A funny thing happened on the way to writing this blog—Additive Manufacturing (AM) has grown up. Now, some may rightly say that AM has been around for decades. And it has. But there can be little doubt that the reach and scope of AM, or 3D printing, now touches virtually every aspect of industrial and, indeed, human activity. Certainly, Deloitte’s 3D Opportunity collection of thought leadership bears this out in the vast scope and depth of its coverage. And, of course, one can also point to any number of widely available metrics that makes clear AM’s remarkable strides—from number of patents to AM system revenues to how common the term “additive manufacturing” now appears in Google searches compared to just a few years ago.
A recently published Deloitte report titled “Matching strengths: A new wave of corporate alliances may be on the horizon,” highlights how business uncertainties stemming from globalization, changing demand patterns, and technological developments seems to have led to increased mergers and acquisitions (M&A) activity in the US in the past three years.1 These trends have touched the additive manufacturing (AM) sector—an area we’ve covered in depth over the years. M&A deals in AM are increasing in size and pace, particularly in the US, where many non-traditional 3D companies have entered the market.
American public perception of manufacturing, and where Americans see the manufacturing sector is headed, is optimistic. That’s according to a recent study conducted by Deloitte, the National Association of Manufacturers, and The Manufacturing Institute.1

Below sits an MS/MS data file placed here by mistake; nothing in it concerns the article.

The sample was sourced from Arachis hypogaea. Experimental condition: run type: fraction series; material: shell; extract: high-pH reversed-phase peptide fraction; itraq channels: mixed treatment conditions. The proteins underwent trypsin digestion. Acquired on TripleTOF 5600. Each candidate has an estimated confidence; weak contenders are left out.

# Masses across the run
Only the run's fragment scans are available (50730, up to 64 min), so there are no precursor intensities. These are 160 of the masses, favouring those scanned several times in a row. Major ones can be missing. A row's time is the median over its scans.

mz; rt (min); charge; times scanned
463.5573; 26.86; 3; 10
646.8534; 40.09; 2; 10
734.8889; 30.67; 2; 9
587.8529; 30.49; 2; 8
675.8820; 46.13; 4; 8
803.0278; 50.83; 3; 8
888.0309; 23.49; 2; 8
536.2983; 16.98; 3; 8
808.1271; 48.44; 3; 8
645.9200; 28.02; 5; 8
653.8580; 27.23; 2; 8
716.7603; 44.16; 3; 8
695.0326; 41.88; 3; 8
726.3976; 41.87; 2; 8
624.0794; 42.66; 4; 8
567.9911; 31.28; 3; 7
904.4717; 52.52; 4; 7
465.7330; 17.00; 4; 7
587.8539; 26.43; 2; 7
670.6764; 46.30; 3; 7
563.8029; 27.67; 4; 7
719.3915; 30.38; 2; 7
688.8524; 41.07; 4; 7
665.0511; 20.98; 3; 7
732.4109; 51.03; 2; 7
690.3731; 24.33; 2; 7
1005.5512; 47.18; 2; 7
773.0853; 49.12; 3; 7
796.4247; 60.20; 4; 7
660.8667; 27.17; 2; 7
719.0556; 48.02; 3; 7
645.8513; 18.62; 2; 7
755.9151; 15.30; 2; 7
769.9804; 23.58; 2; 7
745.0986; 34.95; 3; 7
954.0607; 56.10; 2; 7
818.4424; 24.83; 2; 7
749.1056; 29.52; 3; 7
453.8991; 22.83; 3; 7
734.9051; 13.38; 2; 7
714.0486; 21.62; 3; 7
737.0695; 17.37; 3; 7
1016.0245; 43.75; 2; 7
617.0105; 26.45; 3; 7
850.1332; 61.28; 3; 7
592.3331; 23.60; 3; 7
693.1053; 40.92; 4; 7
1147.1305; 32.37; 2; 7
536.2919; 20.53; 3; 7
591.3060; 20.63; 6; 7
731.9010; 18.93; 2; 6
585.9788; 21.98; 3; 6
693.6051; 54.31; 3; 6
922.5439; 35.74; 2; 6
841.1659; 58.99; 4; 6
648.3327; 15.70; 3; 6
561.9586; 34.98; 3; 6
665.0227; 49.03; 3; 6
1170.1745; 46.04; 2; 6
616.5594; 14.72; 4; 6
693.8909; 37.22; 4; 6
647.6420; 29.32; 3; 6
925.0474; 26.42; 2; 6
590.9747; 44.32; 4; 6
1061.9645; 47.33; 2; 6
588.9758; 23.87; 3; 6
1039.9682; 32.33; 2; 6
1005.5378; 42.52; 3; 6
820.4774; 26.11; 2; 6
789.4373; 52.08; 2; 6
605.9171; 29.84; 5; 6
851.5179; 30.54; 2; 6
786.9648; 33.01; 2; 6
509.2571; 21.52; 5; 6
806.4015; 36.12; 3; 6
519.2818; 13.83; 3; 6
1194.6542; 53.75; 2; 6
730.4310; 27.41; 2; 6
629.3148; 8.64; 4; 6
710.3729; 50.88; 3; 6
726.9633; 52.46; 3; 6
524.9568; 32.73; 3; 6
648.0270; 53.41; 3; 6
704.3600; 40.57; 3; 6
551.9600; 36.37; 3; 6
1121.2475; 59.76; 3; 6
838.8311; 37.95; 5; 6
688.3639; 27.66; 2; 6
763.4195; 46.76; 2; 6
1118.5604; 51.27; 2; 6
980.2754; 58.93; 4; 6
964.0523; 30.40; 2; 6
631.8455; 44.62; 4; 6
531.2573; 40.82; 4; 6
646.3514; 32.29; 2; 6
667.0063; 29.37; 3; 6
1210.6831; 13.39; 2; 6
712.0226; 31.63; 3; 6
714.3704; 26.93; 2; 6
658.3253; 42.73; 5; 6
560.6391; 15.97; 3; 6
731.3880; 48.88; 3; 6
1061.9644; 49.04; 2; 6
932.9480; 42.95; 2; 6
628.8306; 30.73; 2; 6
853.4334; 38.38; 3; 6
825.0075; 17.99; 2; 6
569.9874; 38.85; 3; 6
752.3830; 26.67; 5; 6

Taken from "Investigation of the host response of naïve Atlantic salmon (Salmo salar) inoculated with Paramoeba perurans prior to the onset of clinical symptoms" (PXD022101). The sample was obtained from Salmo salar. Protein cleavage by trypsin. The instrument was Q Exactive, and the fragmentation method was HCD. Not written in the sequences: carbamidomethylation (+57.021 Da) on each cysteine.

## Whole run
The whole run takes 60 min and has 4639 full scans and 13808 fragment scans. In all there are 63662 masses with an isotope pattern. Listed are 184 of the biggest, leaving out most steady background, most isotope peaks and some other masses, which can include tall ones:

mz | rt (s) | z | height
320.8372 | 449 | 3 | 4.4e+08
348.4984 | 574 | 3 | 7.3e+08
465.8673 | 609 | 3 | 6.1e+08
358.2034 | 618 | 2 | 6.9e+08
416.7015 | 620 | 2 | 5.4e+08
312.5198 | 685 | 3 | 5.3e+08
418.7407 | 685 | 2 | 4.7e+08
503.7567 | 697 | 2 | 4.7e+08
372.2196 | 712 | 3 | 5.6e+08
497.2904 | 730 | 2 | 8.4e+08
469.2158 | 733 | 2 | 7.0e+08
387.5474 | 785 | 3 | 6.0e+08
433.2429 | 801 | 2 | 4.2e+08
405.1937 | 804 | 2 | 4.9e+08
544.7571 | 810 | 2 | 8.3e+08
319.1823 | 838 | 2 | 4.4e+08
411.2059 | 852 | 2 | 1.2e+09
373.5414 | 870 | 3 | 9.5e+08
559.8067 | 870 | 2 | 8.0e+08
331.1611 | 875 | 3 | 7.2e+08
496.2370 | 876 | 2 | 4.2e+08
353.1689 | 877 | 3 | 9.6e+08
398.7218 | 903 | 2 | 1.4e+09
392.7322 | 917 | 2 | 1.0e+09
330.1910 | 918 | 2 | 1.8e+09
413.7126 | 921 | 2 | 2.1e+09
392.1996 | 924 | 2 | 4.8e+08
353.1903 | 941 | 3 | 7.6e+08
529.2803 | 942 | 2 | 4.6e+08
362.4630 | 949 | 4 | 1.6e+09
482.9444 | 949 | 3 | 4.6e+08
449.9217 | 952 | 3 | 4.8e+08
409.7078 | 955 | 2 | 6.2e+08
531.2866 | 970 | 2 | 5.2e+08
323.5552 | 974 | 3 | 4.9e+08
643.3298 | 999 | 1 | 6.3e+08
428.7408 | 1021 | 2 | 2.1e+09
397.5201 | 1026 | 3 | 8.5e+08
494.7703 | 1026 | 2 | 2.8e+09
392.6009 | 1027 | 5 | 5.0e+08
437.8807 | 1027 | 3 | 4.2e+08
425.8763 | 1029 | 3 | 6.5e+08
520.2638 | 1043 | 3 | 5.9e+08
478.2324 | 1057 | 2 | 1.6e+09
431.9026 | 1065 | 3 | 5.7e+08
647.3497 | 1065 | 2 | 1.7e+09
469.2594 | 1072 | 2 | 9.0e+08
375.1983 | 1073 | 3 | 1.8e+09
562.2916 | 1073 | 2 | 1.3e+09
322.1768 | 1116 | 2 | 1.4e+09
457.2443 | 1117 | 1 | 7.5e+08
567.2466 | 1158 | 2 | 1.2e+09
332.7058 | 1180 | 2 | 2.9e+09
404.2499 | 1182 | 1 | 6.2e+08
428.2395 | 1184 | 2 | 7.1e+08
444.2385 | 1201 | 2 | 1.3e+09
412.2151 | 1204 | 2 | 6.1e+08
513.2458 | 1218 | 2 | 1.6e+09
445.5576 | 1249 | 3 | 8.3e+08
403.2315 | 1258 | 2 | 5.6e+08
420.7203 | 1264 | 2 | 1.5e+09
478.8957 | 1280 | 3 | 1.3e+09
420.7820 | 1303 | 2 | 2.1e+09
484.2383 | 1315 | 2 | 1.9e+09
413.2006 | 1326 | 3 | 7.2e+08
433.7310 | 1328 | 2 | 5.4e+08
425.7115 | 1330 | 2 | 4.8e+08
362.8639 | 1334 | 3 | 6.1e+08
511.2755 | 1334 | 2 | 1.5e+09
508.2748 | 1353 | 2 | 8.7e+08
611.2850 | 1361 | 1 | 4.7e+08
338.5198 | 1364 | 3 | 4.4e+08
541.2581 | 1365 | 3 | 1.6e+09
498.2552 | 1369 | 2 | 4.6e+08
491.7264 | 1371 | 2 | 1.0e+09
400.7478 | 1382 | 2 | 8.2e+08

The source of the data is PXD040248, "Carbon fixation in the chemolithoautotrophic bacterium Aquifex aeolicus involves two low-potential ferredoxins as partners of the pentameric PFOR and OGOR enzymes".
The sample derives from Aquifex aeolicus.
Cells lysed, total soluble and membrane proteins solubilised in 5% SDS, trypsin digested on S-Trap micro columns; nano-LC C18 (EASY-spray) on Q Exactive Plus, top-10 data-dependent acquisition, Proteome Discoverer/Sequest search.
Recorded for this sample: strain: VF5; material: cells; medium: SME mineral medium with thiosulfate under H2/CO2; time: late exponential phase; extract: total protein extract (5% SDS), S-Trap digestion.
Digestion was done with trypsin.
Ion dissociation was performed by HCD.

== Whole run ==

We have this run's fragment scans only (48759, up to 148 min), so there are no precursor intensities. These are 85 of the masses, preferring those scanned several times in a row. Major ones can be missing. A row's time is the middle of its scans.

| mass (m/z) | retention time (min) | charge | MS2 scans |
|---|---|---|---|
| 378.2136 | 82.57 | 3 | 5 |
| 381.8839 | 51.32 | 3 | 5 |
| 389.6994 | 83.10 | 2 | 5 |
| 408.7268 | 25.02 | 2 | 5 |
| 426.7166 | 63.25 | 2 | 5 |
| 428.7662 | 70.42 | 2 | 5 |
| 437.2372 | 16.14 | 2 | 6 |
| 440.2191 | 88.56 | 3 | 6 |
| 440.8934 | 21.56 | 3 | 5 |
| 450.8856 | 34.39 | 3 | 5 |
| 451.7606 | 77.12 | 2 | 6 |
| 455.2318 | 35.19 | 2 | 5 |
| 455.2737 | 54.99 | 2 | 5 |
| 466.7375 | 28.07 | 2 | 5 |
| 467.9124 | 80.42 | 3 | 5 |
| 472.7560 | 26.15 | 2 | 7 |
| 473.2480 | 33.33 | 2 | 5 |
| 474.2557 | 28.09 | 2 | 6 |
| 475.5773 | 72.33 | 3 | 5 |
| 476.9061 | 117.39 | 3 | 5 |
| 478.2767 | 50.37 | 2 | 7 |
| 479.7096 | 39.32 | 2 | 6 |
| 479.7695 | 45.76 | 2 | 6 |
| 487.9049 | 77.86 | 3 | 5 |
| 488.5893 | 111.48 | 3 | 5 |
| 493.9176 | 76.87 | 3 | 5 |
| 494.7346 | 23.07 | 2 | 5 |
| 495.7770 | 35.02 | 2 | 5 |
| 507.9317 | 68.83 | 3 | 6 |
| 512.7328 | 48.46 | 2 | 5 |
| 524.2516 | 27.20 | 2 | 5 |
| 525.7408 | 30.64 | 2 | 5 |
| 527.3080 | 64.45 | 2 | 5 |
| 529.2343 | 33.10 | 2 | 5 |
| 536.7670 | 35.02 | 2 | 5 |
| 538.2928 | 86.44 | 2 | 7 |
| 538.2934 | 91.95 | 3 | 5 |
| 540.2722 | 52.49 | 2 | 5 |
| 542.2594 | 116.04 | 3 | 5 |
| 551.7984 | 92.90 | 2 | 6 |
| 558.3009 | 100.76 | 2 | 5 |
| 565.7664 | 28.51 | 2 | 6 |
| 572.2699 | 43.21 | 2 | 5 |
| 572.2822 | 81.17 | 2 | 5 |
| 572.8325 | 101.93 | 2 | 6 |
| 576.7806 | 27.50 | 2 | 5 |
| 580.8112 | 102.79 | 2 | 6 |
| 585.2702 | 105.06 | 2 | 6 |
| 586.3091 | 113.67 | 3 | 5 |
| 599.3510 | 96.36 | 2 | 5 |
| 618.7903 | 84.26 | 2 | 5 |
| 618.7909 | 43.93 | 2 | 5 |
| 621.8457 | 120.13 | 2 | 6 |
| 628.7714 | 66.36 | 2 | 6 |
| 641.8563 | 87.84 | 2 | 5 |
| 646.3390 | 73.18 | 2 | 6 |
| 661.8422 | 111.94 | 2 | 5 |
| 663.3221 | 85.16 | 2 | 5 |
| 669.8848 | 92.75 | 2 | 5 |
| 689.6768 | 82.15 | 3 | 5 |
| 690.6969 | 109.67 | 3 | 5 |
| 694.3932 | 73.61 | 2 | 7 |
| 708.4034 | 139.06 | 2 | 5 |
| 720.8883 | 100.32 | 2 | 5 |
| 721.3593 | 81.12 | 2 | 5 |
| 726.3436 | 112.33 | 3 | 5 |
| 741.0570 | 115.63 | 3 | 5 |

The manufacturing industry is changing rapidly, as the convergence of the physical and digital worlds propel an exciting evolution. 3D printing (or additive manufacturing) offers bold, flexible new ways to create sophisticated goods. Products with built-in sensors linked to the Internet of Things offer long-term insight into product performance and opportunities to reinvent customer relationships. And artificial intelligence and machine learning are shifting some of the more repetitive tasks to computers, informing better decision making by human workers and freeing up time for more creative work.
Manufacturing DaySM, an annual celebration of modern manufacturing designed to link manufacturers, students, educators, and their communities, awaits just around the corner on October 6. In recognition of this ambitious event that’s grown by 1000 percent since its introduction in 2012, let’s take a closer look at a recent study by Deloitte, The National Association of Manufacturers, and The Manufacturing Institute1 on the perception of manufacturing.
For many brands, from apparel to automakers, “Made in the USA” has long been a source of pride and differentiation. Americans continue to hold the US manufacturing industry in high regard. In fact, according to a study by Deloitte, The National Association of Manufacturers, and The Manufacturing Institute, manufacturing is viewed as very important to America’s economic prosperity (83 percent), standard of living (81 percent), and national security (62 percent).1